As It Happens

American sailors in Cornwall called 'incompetent' after many rescue calls

A pair of American sailors called for rescue seven times since departing from Norway last summer.
Bob Weise and Steve Shapiro have been sailing on this boat, named Nora, since the summer. (Steve Shapiro)

Fishermen from a UK beach town have doubts about the abilities of a pair of American sailors who needed rescuing earlier this week, says a local article. It's the seventh time that Bob Weise and Steve Shapiro have had to call for rescue since they embarked on a year-long sailing trip last summer. 

"We're having great fun. Everywhere we go the people are welcoming ... seamen are always helpful, even if they think you are crazy and don't know how to sail. So, we're having a great time," says Weise, a former army pilot from Idaho.

Steve Shapiro, left, and Bob Weise, kicked off their year-long sailing trip in July when they left Norway. (Steve Shapiro)

Since the rescue in St Ives, some local fishermen have been questioning Shapiro and Weise's seamanship. One fisherman told the BBC that the pair doesn't have "a clue what they're doing."

But Shapiro — an author originally from California — disagrees. 

"We're taking [the boat] across the oceans and we're finding out things that nobody knew were wrong with it. It has nothing to do with seamanship. It's totally the mechanics of the boat."

(Steve Shapiro)

The pair, both 71, left Norway in July. It's expected that their journey will last around a year. Their final destination is Maine.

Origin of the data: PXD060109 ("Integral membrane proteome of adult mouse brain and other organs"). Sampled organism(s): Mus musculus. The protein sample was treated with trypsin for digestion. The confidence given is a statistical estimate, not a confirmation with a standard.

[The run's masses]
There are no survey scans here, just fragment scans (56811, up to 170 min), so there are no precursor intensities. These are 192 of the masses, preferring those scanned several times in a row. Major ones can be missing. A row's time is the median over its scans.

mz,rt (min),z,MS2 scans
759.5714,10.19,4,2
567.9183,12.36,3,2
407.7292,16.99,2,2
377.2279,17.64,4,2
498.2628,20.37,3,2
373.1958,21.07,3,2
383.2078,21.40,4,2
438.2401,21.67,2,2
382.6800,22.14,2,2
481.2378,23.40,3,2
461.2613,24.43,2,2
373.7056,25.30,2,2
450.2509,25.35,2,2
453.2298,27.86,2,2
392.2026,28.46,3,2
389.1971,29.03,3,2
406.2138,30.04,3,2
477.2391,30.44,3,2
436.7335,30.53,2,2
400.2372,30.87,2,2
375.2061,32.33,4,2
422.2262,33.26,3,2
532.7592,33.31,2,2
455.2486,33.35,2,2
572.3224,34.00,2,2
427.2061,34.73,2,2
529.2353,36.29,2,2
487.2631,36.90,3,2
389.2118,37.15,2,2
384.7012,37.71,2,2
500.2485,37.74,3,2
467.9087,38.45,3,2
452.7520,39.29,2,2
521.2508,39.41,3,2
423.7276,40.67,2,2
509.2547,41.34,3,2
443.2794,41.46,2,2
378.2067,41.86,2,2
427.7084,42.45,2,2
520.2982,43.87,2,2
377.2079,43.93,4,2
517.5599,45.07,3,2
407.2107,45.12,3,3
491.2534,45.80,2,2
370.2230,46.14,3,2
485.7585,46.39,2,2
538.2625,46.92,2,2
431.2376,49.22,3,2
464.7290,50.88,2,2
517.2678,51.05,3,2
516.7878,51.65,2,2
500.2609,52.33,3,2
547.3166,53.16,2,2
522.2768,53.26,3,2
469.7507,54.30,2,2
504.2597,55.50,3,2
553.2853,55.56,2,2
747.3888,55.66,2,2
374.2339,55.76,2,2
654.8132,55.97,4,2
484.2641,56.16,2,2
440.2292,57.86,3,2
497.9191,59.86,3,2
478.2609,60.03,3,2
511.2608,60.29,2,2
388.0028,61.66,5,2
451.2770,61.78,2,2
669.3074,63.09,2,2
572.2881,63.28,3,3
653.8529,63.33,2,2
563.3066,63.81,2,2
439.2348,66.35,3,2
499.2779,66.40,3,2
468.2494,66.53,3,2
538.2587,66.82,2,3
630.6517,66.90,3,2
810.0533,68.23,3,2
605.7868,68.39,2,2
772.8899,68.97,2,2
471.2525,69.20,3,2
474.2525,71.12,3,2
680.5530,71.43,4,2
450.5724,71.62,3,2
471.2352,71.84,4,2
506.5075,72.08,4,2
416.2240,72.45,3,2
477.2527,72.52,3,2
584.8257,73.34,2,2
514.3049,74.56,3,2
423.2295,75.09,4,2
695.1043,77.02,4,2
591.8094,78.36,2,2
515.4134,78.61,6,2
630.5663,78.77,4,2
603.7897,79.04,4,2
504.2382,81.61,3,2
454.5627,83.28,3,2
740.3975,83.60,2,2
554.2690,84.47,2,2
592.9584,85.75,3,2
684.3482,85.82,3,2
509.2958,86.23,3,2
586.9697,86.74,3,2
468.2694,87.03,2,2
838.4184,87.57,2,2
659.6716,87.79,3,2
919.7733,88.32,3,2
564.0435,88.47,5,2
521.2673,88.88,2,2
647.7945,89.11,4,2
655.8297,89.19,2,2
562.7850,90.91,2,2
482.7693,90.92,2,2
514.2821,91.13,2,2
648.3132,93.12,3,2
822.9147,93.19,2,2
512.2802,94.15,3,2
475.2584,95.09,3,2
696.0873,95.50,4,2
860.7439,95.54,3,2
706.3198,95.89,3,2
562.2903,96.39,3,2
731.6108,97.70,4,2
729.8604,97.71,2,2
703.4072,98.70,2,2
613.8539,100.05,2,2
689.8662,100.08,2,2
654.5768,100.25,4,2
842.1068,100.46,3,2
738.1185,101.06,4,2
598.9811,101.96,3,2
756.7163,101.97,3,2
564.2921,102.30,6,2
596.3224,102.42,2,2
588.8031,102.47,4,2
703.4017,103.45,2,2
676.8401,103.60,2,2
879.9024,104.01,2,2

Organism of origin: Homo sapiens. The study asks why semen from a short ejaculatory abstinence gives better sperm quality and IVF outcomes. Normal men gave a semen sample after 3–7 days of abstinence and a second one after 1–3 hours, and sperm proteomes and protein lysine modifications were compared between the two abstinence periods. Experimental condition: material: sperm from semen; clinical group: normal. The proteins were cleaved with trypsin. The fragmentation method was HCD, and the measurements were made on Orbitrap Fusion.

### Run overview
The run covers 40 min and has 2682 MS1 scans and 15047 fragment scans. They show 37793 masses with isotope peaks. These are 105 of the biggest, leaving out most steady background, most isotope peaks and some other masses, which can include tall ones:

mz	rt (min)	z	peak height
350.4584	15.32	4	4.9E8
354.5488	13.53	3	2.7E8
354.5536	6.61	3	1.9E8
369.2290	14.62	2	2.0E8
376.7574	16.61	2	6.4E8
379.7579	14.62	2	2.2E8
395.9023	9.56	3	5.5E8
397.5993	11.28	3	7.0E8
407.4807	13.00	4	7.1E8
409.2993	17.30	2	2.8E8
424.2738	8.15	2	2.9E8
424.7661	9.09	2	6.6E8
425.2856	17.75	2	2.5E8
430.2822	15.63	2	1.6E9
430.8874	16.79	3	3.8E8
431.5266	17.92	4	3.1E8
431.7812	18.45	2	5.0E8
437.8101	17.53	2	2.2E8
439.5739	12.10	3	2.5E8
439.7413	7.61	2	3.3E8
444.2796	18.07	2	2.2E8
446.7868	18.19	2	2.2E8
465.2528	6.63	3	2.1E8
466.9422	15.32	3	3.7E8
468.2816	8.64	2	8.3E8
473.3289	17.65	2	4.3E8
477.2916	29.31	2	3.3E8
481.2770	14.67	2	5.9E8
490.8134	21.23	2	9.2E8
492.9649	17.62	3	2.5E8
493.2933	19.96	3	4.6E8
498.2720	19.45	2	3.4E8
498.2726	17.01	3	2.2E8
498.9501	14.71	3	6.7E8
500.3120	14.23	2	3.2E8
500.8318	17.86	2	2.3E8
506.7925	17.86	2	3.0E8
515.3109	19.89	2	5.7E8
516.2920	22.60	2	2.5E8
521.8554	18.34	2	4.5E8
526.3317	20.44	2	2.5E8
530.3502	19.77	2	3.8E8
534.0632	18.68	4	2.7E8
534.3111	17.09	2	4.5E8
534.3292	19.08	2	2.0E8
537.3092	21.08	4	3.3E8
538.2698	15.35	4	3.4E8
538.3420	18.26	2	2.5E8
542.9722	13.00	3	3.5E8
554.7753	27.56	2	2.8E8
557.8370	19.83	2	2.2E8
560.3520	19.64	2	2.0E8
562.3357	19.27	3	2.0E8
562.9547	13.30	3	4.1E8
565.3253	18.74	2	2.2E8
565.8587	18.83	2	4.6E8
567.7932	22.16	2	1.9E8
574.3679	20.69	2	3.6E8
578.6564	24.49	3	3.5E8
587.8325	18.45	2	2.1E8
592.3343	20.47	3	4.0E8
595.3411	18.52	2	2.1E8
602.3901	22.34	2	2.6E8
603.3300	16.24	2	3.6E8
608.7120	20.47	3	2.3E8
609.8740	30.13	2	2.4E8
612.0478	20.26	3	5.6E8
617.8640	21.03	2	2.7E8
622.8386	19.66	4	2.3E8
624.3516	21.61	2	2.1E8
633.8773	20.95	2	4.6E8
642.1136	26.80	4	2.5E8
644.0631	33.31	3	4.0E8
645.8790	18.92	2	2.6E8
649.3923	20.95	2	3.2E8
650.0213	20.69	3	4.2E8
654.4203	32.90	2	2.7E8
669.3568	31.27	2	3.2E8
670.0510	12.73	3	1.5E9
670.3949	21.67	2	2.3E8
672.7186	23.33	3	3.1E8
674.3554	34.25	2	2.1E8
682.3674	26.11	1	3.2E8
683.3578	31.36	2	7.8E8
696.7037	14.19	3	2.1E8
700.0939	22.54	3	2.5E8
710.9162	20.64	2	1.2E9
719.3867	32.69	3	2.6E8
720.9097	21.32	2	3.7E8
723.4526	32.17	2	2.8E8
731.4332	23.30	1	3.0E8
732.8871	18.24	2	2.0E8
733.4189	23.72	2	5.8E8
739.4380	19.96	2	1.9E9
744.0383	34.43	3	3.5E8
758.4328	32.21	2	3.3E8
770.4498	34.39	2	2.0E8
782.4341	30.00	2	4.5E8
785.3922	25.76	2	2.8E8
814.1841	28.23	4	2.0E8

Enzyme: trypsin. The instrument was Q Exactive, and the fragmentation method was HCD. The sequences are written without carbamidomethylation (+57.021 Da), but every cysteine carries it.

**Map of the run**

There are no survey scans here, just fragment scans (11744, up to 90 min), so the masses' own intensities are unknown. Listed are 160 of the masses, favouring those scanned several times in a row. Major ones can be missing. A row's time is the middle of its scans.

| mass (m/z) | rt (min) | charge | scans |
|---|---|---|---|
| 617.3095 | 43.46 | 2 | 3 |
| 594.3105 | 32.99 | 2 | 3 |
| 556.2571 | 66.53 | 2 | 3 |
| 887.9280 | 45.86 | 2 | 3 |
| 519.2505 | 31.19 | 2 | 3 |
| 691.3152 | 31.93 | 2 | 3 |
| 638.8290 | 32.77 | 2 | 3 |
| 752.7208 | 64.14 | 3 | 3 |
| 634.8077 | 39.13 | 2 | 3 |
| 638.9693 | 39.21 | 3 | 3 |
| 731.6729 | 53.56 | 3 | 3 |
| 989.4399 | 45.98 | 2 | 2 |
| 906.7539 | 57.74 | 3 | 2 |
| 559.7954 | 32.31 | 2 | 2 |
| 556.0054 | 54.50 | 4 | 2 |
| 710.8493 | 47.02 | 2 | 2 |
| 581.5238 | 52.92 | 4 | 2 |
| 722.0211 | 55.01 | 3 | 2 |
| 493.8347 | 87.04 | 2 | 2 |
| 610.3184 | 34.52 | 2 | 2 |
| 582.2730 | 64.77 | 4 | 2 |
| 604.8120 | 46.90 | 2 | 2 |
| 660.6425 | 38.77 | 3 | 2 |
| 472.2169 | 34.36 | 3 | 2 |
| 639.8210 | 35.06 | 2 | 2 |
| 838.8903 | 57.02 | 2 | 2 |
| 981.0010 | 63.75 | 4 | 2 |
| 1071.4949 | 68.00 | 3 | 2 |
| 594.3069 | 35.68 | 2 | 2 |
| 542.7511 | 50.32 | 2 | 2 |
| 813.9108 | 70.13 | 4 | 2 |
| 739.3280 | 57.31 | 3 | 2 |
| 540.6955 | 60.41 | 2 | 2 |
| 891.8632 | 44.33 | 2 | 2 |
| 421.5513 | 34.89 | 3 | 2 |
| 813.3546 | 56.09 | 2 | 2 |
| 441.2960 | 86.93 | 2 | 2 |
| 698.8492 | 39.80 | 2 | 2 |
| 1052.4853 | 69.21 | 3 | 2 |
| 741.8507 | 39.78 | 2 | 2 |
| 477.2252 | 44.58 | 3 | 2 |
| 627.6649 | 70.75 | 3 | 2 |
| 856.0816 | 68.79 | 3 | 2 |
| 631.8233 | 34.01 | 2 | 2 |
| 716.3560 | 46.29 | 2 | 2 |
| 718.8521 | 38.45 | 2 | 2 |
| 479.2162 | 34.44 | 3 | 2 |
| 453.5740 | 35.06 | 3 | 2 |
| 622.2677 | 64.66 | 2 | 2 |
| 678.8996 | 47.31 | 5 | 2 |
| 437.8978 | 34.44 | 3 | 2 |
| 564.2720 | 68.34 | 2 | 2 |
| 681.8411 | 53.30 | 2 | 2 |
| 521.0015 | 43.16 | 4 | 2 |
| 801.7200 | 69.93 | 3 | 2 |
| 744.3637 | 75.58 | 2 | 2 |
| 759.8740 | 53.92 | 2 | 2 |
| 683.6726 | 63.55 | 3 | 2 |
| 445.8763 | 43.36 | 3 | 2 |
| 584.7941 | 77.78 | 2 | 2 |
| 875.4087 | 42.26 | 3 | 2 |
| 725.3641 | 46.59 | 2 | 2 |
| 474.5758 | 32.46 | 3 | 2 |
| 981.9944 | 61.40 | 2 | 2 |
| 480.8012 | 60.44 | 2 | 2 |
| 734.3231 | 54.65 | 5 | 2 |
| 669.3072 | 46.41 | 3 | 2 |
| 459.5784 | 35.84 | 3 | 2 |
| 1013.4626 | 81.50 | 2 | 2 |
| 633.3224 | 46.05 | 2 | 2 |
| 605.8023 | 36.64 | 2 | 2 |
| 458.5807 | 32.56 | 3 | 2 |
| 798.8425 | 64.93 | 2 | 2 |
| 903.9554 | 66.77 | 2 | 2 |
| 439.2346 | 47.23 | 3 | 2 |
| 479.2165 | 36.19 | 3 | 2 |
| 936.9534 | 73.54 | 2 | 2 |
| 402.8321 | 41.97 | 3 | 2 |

While Weise admits that members of St Ives Coastguard are worried about their safety, he says it doesn't bother him. 

"One of the coast guard fellows, he said, 'You guys could sink.'  And, I said, 'You know, there's worse places to die than at sea.' We're 71 years old. I've done everything in life. I've skydived. I've flown helicopters. I've been to Vietnam and Alaska. You know, to me, it's just an adventure." 


To encourage thoughtful and respectful conversations, first and last names will appear with each submission to CBC/Radio-Canada's online communities (except in children and youth-oriented communities). Pseudonyms will no longer be permitted.

By submitting a comment, you accept that CBC has the right to reproduce and publish that comment in whole or in part, in any manner CBC chooses. Please note that CBC does not endorse the opinions expressed in comments. Comments on this story are moderated according to our Submission Guidelines. Comments are welcome while open. We reserve the right to close comments at any time.

Become a CBC Member

Join the conversation  Create account

Already have an account?